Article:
Consistency, brand experiences and cross-channel services: results from a master thesis

27 June 2013 12:09

(updated: 21 December 2016 12:18)

Consistency, brand experiences and cross-channel services: results from a master thesis

A challenging factor in today’s service environment is the proliferation of service channels. In addition to traditional service outlets, such as physical locations and call centers, numerous virtual channels are popping up largely due to the outburst of social media. In this environment, it is increasingly imperative for companies to learn how to perform their services effectively across multiple channels.

Given that customers are more active, knowledgeable, demanding, channel-hopping, and experience-seeking than ever before, it should come as no surprise that the provision of service needs to evolve with this changing environment.

Throughout the marketing literature, a common theme is the demand for consistency in marketing efforts. In fact, one of the reasons that Integrated Marketing Communications grew in popularity was due to the need to integrate promotional elements across channels. Lately, practitioners have been calling for consistency of services as well. However, to the best of my knowledge, there are very few empirical studies investigating consistency in general and no empirical studies investigating consistency between service channels.

My thesis explored what the different dimensions of service channel consistency are and whether consistency is always preferred in the context of the banking industry. Since brand experiences are such a hot topic, and evidence shows that experience drives satisfaction and loyalty, I also investigated the role of brand experience dimensions on the different dimensions of cross-channel consistency.

I utilized the multichannel integration quality framework by Sousa and Voss (2006) to define the dimensions of cross-channel consistency: process consistency and content consistency. I then reviewed literature for two service channels (call centers and Facebook) in order to identify comparable attributes that could be consistent between the channels. A pretest confirmed successful manipulations of these dimensions, whereby a service agent’s degree of empathy and customer focus represented process consistency and the mention or referral to a customer’s prior transactions in another channel represented content consistency.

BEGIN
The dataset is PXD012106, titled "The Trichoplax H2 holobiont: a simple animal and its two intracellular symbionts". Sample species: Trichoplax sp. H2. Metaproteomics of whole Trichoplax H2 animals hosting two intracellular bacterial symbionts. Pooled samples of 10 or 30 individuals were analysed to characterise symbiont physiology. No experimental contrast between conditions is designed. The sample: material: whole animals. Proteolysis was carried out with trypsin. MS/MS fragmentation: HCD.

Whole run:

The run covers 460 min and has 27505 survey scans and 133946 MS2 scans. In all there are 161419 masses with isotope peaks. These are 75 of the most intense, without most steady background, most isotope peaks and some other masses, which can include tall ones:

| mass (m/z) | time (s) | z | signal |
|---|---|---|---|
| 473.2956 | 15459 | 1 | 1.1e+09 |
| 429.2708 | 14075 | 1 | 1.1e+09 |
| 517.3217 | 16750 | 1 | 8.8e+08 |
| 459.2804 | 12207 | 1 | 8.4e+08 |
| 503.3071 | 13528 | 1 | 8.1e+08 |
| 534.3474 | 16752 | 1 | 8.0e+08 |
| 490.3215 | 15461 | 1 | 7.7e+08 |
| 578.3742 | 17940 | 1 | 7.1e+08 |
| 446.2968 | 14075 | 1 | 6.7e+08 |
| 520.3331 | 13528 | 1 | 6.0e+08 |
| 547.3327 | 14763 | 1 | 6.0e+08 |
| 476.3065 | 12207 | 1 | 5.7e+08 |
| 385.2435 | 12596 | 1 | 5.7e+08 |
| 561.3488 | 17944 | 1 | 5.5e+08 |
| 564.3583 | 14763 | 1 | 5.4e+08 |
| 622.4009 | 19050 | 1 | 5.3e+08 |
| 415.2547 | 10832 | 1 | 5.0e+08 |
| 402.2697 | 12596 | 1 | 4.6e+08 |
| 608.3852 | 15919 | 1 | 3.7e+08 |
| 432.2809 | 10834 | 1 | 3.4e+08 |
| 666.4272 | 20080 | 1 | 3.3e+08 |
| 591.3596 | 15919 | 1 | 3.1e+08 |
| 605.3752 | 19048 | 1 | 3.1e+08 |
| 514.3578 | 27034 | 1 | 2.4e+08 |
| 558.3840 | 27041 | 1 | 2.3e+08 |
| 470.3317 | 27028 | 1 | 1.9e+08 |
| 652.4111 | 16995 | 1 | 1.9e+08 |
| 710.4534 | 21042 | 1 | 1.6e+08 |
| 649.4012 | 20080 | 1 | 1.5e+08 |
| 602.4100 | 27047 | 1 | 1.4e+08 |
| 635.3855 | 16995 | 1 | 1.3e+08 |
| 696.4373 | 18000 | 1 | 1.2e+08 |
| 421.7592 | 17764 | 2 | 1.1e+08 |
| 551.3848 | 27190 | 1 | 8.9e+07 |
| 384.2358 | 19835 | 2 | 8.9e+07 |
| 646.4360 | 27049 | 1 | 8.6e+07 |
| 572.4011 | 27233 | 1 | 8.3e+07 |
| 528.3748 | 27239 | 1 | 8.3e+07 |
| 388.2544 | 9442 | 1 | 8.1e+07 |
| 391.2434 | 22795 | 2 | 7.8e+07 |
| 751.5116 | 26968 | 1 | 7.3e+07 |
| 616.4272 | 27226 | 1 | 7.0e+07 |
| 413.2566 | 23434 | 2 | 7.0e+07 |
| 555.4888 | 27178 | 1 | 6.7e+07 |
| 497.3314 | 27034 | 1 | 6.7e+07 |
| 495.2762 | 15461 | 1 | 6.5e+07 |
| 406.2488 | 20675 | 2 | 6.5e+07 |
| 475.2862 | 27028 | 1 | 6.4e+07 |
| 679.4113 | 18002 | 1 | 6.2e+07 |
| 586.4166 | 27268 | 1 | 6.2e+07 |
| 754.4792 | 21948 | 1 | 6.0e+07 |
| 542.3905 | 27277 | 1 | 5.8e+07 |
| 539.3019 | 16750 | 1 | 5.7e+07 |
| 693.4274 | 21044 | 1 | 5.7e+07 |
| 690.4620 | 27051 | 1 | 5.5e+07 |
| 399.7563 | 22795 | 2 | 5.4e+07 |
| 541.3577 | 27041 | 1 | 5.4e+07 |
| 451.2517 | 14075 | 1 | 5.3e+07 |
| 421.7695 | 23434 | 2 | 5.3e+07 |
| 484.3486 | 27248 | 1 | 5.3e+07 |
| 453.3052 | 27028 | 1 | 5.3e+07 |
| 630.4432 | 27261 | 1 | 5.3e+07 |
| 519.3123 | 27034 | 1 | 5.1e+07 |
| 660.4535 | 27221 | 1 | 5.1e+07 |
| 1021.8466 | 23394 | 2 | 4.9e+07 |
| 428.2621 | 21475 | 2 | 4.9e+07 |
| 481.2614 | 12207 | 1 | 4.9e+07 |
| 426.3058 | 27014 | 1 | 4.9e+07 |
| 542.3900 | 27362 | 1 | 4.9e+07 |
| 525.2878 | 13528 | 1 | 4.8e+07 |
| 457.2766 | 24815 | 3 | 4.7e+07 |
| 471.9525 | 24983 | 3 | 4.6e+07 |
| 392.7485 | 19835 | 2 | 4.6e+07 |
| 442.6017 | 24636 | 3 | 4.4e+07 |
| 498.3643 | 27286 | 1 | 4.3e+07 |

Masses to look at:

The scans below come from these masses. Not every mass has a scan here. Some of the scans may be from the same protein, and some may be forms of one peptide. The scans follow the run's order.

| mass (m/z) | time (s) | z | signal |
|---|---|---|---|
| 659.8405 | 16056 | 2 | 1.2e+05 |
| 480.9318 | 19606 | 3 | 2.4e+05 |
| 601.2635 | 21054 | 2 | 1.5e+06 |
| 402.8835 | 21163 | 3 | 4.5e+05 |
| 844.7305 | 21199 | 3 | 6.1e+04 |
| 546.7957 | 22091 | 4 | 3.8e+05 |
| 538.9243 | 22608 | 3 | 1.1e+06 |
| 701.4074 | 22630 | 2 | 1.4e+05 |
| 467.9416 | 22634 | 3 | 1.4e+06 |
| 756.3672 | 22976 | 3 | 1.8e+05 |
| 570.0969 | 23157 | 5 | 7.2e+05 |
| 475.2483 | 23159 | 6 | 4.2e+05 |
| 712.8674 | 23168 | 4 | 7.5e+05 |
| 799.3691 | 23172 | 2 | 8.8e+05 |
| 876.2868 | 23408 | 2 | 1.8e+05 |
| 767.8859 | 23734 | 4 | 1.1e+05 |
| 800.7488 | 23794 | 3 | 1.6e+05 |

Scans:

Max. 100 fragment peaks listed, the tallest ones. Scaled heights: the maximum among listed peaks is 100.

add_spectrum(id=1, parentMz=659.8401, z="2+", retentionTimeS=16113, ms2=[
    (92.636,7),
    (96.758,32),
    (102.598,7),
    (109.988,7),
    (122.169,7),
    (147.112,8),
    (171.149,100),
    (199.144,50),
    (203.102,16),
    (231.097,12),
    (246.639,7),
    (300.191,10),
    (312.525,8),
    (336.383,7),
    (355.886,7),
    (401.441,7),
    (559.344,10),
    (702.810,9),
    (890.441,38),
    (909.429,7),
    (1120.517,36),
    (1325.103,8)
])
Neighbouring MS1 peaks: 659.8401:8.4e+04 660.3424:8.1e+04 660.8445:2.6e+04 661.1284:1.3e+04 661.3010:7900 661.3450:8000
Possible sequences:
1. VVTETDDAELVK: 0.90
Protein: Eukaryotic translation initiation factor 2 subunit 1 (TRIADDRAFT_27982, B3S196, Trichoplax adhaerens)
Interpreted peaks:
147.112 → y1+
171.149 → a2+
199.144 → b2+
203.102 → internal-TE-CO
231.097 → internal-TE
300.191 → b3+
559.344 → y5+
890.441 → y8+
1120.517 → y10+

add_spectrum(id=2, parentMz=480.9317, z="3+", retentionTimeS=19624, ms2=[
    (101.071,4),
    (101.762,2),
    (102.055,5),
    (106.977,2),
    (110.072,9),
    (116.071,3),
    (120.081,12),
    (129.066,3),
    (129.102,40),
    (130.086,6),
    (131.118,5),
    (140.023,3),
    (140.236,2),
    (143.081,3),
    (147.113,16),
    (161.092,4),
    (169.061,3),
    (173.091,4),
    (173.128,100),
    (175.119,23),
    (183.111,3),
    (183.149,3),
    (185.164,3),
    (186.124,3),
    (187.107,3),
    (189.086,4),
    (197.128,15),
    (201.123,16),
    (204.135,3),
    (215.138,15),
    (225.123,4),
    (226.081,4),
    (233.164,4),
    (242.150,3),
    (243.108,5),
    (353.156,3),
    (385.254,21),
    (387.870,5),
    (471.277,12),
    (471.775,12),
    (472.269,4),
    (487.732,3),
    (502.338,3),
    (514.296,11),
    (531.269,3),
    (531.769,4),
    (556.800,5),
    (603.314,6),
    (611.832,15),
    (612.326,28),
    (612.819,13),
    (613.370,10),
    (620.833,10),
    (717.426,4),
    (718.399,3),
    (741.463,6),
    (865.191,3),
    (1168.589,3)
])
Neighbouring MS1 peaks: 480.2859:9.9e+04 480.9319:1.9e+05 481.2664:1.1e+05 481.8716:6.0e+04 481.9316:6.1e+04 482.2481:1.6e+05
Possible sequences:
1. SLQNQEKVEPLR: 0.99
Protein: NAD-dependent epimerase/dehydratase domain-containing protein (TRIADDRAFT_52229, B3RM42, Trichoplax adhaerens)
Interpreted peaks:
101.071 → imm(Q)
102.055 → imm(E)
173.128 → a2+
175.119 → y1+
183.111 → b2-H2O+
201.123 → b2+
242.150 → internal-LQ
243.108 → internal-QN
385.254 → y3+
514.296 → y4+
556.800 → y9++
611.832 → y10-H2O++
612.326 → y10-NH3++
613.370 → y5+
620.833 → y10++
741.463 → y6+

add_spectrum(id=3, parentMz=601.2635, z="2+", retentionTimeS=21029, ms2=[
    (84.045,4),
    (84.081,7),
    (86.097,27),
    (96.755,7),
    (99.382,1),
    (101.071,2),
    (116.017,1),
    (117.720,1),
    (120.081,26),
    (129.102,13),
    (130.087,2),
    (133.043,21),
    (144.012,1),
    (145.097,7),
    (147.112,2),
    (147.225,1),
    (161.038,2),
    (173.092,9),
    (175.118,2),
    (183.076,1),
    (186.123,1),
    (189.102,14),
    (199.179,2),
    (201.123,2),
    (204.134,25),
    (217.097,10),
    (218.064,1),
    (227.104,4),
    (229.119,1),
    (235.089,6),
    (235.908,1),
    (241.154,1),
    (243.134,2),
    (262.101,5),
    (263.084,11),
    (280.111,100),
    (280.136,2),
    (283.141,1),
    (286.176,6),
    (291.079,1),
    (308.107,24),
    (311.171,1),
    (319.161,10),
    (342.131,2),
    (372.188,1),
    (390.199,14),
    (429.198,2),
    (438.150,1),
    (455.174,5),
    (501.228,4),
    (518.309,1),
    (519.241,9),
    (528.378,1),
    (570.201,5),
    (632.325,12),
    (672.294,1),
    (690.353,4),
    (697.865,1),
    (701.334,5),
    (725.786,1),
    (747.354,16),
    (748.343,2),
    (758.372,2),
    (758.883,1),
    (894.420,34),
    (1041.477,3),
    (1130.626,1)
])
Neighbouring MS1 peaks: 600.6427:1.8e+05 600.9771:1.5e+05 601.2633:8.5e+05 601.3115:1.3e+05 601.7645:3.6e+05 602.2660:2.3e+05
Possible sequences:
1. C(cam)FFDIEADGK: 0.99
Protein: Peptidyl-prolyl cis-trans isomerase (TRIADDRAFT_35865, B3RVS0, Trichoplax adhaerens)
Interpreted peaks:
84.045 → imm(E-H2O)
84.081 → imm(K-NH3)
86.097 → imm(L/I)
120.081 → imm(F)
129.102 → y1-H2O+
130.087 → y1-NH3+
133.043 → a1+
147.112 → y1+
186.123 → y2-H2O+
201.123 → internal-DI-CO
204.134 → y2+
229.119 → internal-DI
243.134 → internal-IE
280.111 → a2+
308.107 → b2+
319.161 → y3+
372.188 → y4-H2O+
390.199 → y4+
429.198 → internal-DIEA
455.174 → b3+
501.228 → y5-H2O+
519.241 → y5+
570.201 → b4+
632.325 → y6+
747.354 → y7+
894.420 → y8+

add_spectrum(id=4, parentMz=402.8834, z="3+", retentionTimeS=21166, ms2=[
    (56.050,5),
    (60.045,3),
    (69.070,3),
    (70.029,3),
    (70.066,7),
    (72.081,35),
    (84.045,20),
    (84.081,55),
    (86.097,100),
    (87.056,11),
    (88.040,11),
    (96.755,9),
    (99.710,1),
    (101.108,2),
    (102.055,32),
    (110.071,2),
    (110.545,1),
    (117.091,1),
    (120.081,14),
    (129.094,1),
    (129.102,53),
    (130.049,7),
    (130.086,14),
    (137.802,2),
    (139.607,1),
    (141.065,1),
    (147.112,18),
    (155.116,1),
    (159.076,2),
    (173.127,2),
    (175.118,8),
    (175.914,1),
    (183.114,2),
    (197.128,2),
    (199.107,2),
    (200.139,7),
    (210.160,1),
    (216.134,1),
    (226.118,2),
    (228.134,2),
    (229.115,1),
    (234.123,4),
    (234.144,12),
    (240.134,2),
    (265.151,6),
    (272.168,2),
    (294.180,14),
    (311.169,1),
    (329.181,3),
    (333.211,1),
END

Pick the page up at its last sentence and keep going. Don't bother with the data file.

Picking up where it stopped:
My main experiment provided empirical evidence that both types of consistency together improve perceived service quality, brand attitudes, and satisfaction more so than only one type of consistency or neither. More interestingly, process consistency was found to lead to higher perceived service quality, brand attitudes, and satisfaction than content consistency.

The brand experience dimensions investigated by Brakus et al (2009) and Nysveen et al (2013) were incorporated in my study as well. Of the 5 dimensions, service consistency was shown to only impact relational brand experiences. Mediation analysis revealed that process consistency improved perceived service quality, brand attitudes, and satisfaction because it strengthened relational brand experiences. Evidently, service providers need to ensure that they demonstrate empathy and remain focused on customer issues in order to improve relational brand experiences and thereby improve service evaluations.

Brakus, J. J., Schmitt, B., & Zarantonello, L. (2009). Brand Experience: What Is It? How is it Measured? Does it Affect Loyalty? Journal of Marketing, 73(3), 52-68.

Nysveen, H., Pedersen, P. E., & Skard, S. (2013). Brand experiences in service organizations: Exploring the individual effects of brand experience dimensions. Journal of Brand Management, 20(5), 404-423.

Sousa, R., & Voss, C. (2006). Service quality in multi-channel services employing virtual channels. Journal of Service Research, 8, 356-371